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HomeTrainingAccessibility Tips and LinksSummary of Accessibility Tips

Making Your Work More Accessible

General Tips
Microsoft Word
Outlook and Outlook Express
Excel
Notebook and Plain Text

General Tips

In general, for text in electronic or print documents, 14 point size is considered the minimum acceptable size for large print. If your documents permit, 16 point text is recommended.

A non-serif font, such as Arial, is recommended because when magnified, the serifs in fonts do not smooth very well and text looks very blocky.

Try not to use background images or watermarks in emails as these can clutter the screen and make it hard for those using magnification products to discern the text from the background.

When typing acronyms, use all caps such as USPS instead of usps so that JAWS will do a better job of reading them properly.

When you type email addresses or other words that are joined together without spaces between them capitalize the first letter of each word. JAWS reads text with mixed case as if it were separate words.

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Microsoft Word

To adjust your default font and point size in Word:

  • Go to the Format menu (ALT+O).
  • Press ENTER on Font.
  • Press UP or DOWN ARROW to move through the font list to find Arial or another non-serif font.
  • Press TAB twice to the size edit combo box and choose 14 or 16 point.
  • Press ALT+D to activate the "default" button.
  • You will get a dialog box asking if you want to change the default font, answer YES.
  • TAB to the OK button and press SPACEBAR to close the font dialog box.

Make effective use of headings and other native Word formatting within Word documents. A JAWS user can switch a document to outline view and very easily get an overview of a document if headings are used well. This also makes it easier to move from one section to another quickly in a document.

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Outlook and Outlook Express

For JAWS users, being able to look at attachments to an email depends on how the originator sets up their email. The worst possible way to use Outlook with attachments is to have your email set up to create Rich Text email messages. Change your preferences to either plain text or HTML messages. Here’s how in Outlook:

  • Go to the tools menu (ALT+T)
  • Choose Options (O)
  • Press CTRL+TAB to move to the “Mail Format” page.
  • Press ALT+O if necessary to move to the “compose in this message format” combo box. In this combo box, choose either Plain Text or HTML.

Another optional change you might wish to make is to get rid of the prefix “greater than” sign (>) that precedes the text of the replied to message. This makes for less irritating reading for JAWS users.

  • Go to the Tools menu (ALT+T).
  • On the Preferences page, choose the Email Options button (ALT+M).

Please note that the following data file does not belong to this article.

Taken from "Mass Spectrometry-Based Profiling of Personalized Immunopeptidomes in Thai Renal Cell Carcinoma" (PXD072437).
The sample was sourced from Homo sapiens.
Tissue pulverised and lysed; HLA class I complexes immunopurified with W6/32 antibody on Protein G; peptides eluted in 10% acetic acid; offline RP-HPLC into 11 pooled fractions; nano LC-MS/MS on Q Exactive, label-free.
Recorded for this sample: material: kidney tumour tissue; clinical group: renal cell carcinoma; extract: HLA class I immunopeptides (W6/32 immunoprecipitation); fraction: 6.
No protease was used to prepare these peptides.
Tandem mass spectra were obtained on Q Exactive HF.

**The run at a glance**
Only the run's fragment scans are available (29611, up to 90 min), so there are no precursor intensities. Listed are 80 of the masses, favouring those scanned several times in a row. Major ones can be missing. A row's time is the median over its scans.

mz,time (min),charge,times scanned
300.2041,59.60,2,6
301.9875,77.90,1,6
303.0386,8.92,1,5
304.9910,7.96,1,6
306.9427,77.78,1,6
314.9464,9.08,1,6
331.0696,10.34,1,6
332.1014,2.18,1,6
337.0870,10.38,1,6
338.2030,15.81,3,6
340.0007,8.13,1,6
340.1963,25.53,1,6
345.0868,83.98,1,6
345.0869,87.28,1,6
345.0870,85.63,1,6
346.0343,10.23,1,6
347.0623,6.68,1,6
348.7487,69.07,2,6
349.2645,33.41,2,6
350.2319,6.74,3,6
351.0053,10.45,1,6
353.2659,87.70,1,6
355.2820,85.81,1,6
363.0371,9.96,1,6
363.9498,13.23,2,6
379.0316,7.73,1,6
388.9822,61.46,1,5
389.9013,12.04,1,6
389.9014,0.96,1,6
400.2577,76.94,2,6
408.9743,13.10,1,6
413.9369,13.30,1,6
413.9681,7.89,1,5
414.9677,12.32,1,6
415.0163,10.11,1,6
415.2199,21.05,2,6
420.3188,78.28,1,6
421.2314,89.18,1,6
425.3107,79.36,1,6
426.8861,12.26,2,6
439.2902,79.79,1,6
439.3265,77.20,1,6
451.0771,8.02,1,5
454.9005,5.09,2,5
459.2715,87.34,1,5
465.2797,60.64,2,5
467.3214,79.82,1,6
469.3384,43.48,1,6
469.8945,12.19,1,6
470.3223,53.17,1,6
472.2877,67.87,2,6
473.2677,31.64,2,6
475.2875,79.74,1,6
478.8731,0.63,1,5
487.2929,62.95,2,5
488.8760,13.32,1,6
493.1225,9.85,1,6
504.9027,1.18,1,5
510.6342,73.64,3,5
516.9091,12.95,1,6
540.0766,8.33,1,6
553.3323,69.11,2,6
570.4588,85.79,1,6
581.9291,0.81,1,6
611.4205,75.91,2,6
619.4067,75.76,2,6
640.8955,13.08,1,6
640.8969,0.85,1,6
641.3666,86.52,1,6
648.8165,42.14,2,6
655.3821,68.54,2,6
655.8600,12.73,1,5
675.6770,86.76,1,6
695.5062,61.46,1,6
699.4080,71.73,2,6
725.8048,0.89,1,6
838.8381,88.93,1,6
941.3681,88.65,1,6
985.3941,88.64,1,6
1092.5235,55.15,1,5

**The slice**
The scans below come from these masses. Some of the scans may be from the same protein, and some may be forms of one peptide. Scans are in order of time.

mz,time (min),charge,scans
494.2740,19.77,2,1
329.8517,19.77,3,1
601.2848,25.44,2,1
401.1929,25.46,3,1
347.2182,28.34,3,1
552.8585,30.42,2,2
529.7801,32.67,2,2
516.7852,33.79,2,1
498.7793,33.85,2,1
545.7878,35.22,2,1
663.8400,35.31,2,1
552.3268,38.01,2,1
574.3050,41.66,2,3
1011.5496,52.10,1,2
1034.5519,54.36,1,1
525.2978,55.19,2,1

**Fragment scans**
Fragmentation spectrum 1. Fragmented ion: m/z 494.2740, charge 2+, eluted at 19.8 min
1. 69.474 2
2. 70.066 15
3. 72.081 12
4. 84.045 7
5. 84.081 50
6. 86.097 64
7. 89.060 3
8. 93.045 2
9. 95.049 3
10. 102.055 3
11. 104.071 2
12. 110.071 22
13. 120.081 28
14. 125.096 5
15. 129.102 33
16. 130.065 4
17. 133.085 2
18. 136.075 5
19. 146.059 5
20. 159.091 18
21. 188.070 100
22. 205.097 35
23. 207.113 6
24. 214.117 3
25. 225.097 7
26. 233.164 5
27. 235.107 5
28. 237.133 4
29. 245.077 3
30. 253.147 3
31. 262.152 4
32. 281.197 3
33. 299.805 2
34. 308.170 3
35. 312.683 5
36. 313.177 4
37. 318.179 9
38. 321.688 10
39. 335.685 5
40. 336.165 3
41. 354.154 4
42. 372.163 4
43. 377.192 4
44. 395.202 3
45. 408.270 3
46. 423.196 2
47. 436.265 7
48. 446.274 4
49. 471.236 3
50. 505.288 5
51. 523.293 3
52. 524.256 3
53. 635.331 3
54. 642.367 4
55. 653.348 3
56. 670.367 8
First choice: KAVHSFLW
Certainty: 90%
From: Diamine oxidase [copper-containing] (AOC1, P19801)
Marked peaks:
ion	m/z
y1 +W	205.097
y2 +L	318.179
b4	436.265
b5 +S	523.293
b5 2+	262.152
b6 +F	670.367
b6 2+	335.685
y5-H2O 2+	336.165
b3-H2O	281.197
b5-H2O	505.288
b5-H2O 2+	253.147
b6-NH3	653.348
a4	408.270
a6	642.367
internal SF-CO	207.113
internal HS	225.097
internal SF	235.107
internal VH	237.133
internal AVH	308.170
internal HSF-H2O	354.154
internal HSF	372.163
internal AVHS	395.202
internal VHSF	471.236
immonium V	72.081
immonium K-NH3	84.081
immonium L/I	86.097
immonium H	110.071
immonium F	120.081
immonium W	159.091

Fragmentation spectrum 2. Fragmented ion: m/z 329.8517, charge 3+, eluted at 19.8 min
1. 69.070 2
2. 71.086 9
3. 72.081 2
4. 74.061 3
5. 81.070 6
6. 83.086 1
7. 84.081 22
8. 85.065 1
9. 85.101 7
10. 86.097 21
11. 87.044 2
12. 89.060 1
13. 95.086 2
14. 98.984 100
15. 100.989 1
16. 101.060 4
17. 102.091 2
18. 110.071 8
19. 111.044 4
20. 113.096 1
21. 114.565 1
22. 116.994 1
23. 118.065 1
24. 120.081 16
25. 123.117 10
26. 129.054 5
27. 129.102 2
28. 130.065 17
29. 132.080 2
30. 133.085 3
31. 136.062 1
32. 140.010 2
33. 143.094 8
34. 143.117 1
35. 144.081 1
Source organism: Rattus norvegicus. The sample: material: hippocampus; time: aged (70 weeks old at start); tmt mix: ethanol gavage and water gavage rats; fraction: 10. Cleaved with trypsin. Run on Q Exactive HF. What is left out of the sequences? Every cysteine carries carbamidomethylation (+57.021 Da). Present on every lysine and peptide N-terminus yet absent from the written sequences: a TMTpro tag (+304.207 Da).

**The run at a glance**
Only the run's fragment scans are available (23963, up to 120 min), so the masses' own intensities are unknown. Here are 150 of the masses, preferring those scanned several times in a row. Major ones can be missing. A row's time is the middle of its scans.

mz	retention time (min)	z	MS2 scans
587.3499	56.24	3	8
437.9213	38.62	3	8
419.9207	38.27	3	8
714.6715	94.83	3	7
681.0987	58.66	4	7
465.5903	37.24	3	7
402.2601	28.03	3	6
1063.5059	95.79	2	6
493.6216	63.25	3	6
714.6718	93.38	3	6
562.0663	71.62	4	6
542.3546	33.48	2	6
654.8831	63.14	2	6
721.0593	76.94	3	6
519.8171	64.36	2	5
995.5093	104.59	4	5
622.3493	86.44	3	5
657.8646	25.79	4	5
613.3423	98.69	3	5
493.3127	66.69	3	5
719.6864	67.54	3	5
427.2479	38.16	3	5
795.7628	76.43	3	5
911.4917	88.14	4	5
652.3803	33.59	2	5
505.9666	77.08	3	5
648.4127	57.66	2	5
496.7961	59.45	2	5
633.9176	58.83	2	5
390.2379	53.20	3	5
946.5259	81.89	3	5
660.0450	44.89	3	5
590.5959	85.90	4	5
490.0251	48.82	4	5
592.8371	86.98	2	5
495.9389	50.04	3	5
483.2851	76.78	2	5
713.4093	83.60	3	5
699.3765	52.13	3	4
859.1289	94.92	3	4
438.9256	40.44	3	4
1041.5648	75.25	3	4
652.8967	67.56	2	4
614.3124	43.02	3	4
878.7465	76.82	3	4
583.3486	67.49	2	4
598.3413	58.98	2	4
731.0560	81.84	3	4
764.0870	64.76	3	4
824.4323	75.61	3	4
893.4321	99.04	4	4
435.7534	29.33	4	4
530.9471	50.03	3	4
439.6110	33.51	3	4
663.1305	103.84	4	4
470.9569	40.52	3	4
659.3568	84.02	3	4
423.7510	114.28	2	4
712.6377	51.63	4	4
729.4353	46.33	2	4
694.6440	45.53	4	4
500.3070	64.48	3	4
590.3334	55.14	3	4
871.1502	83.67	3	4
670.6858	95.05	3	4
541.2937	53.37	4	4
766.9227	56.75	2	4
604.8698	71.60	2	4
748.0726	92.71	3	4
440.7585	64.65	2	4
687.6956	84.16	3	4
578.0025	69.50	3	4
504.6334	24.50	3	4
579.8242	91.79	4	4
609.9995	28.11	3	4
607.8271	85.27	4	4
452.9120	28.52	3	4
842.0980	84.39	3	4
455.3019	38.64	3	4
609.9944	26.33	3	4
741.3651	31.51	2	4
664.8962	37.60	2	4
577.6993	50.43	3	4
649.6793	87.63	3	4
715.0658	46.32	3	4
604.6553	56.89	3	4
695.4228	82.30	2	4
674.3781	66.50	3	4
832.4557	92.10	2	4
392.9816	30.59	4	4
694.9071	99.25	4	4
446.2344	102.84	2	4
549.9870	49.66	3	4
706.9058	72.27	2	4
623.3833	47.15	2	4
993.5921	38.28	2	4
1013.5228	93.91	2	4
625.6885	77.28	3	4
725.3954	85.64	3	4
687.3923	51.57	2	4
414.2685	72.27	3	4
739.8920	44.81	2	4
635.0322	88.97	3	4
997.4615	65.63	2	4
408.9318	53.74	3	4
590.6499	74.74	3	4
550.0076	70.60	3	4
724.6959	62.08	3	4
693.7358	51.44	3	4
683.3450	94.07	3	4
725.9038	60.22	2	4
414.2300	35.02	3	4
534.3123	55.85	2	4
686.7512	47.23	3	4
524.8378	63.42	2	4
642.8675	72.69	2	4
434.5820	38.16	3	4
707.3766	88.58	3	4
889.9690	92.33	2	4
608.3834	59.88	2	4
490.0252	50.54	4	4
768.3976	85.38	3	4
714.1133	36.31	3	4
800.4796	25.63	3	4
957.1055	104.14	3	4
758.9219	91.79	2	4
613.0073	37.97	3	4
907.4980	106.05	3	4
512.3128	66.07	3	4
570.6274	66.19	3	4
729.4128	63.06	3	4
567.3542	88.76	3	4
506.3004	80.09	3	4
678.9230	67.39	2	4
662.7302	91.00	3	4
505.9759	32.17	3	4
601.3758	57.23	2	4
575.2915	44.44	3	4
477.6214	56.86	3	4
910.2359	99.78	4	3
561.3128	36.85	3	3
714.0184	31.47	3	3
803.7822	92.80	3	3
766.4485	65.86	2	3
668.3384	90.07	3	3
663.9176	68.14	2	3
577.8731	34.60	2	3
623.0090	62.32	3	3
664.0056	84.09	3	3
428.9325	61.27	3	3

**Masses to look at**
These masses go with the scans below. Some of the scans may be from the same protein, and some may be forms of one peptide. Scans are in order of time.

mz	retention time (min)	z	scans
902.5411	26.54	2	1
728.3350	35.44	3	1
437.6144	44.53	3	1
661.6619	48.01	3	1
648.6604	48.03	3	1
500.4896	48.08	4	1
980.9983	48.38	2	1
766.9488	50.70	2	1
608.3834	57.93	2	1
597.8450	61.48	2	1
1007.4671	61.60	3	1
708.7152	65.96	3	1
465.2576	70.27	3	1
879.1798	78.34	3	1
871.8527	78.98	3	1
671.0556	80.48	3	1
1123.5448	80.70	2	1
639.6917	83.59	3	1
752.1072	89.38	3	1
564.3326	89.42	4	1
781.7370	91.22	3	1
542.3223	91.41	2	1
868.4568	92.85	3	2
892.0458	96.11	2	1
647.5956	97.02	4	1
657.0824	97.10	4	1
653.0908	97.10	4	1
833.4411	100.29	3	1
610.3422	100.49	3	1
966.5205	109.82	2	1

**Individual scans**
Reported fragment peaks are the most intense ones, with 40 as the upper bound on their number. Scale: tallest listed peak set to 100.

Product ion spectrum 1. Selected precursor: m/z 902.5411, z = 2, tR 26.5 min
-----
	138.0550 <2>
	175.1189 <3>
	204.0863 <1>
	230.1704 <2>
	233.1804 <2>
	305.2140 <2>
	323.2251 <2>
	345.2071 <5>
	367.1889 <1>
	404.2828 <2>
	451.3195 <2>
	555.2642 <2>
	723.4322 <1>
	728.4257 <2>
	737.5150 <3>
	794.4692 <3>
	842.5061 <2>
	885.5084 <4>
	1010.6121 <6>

• Choose ALT+R to move to the “When replying to a message” combo box and choose “include and indent original message text.” If necessary, move to the “Prefix each line with” edit field and remove the “greater than” sign.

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Excel

  • Do not use blank cells for formatting purposes. It’s better to densely pack the data in the workbook and then use Excel’s native formatting techniques. Avoid the use of white space with lots of blank cells or blank rows and columns.
  • Use row and column headers extensively and avoid ambiguity within these headers. Make them clear and self-explanatory.
  • Use descriptive text to explain what is in the spreadsheet or workbook. This can be embedded into the worksheet and you can create a region called “information” or “instructions” that people can move to easily and read. Telling someone that there are two or three regions in the worksheet and the region names will make it easier for a person to navigate to them. Describing what the row headers and column headers for a particular region represent will go a long way towards making the worksheet easier to use.
  • Name regions and use the Go-To command CTRL+G (or F5) to make it easier to move from place to place within spreadsheets. (Highlight the block of cells, press ALT+I to open the Insert menu, N for Name, and D for Define.)
  • Use monitor cells and JAWS JSI files to make work easier.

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Notepad or Plain Text

Put instructions near the top of the document. If the document is large, use a pair of asterisks (**) to mark the different sections of the document. Users can press CTRL+F to open the find dialog box and use F3 after that to find the different sections by searching for the pairs of asterisks throughout the document.

In case the document were to be converted to Braille by the reader you can force the Braille embosser to insert a blank line between sections of the Braille document by including two (2) blank lines in the text document at key places.

Put a table of contents near the top of the document when possible.

Use periods or semicolons frequently to punctuate the document with pauses, so that JAWS does not run text together when it is being read. Having pauses between phrases can make it easier for people to understand the content of the document.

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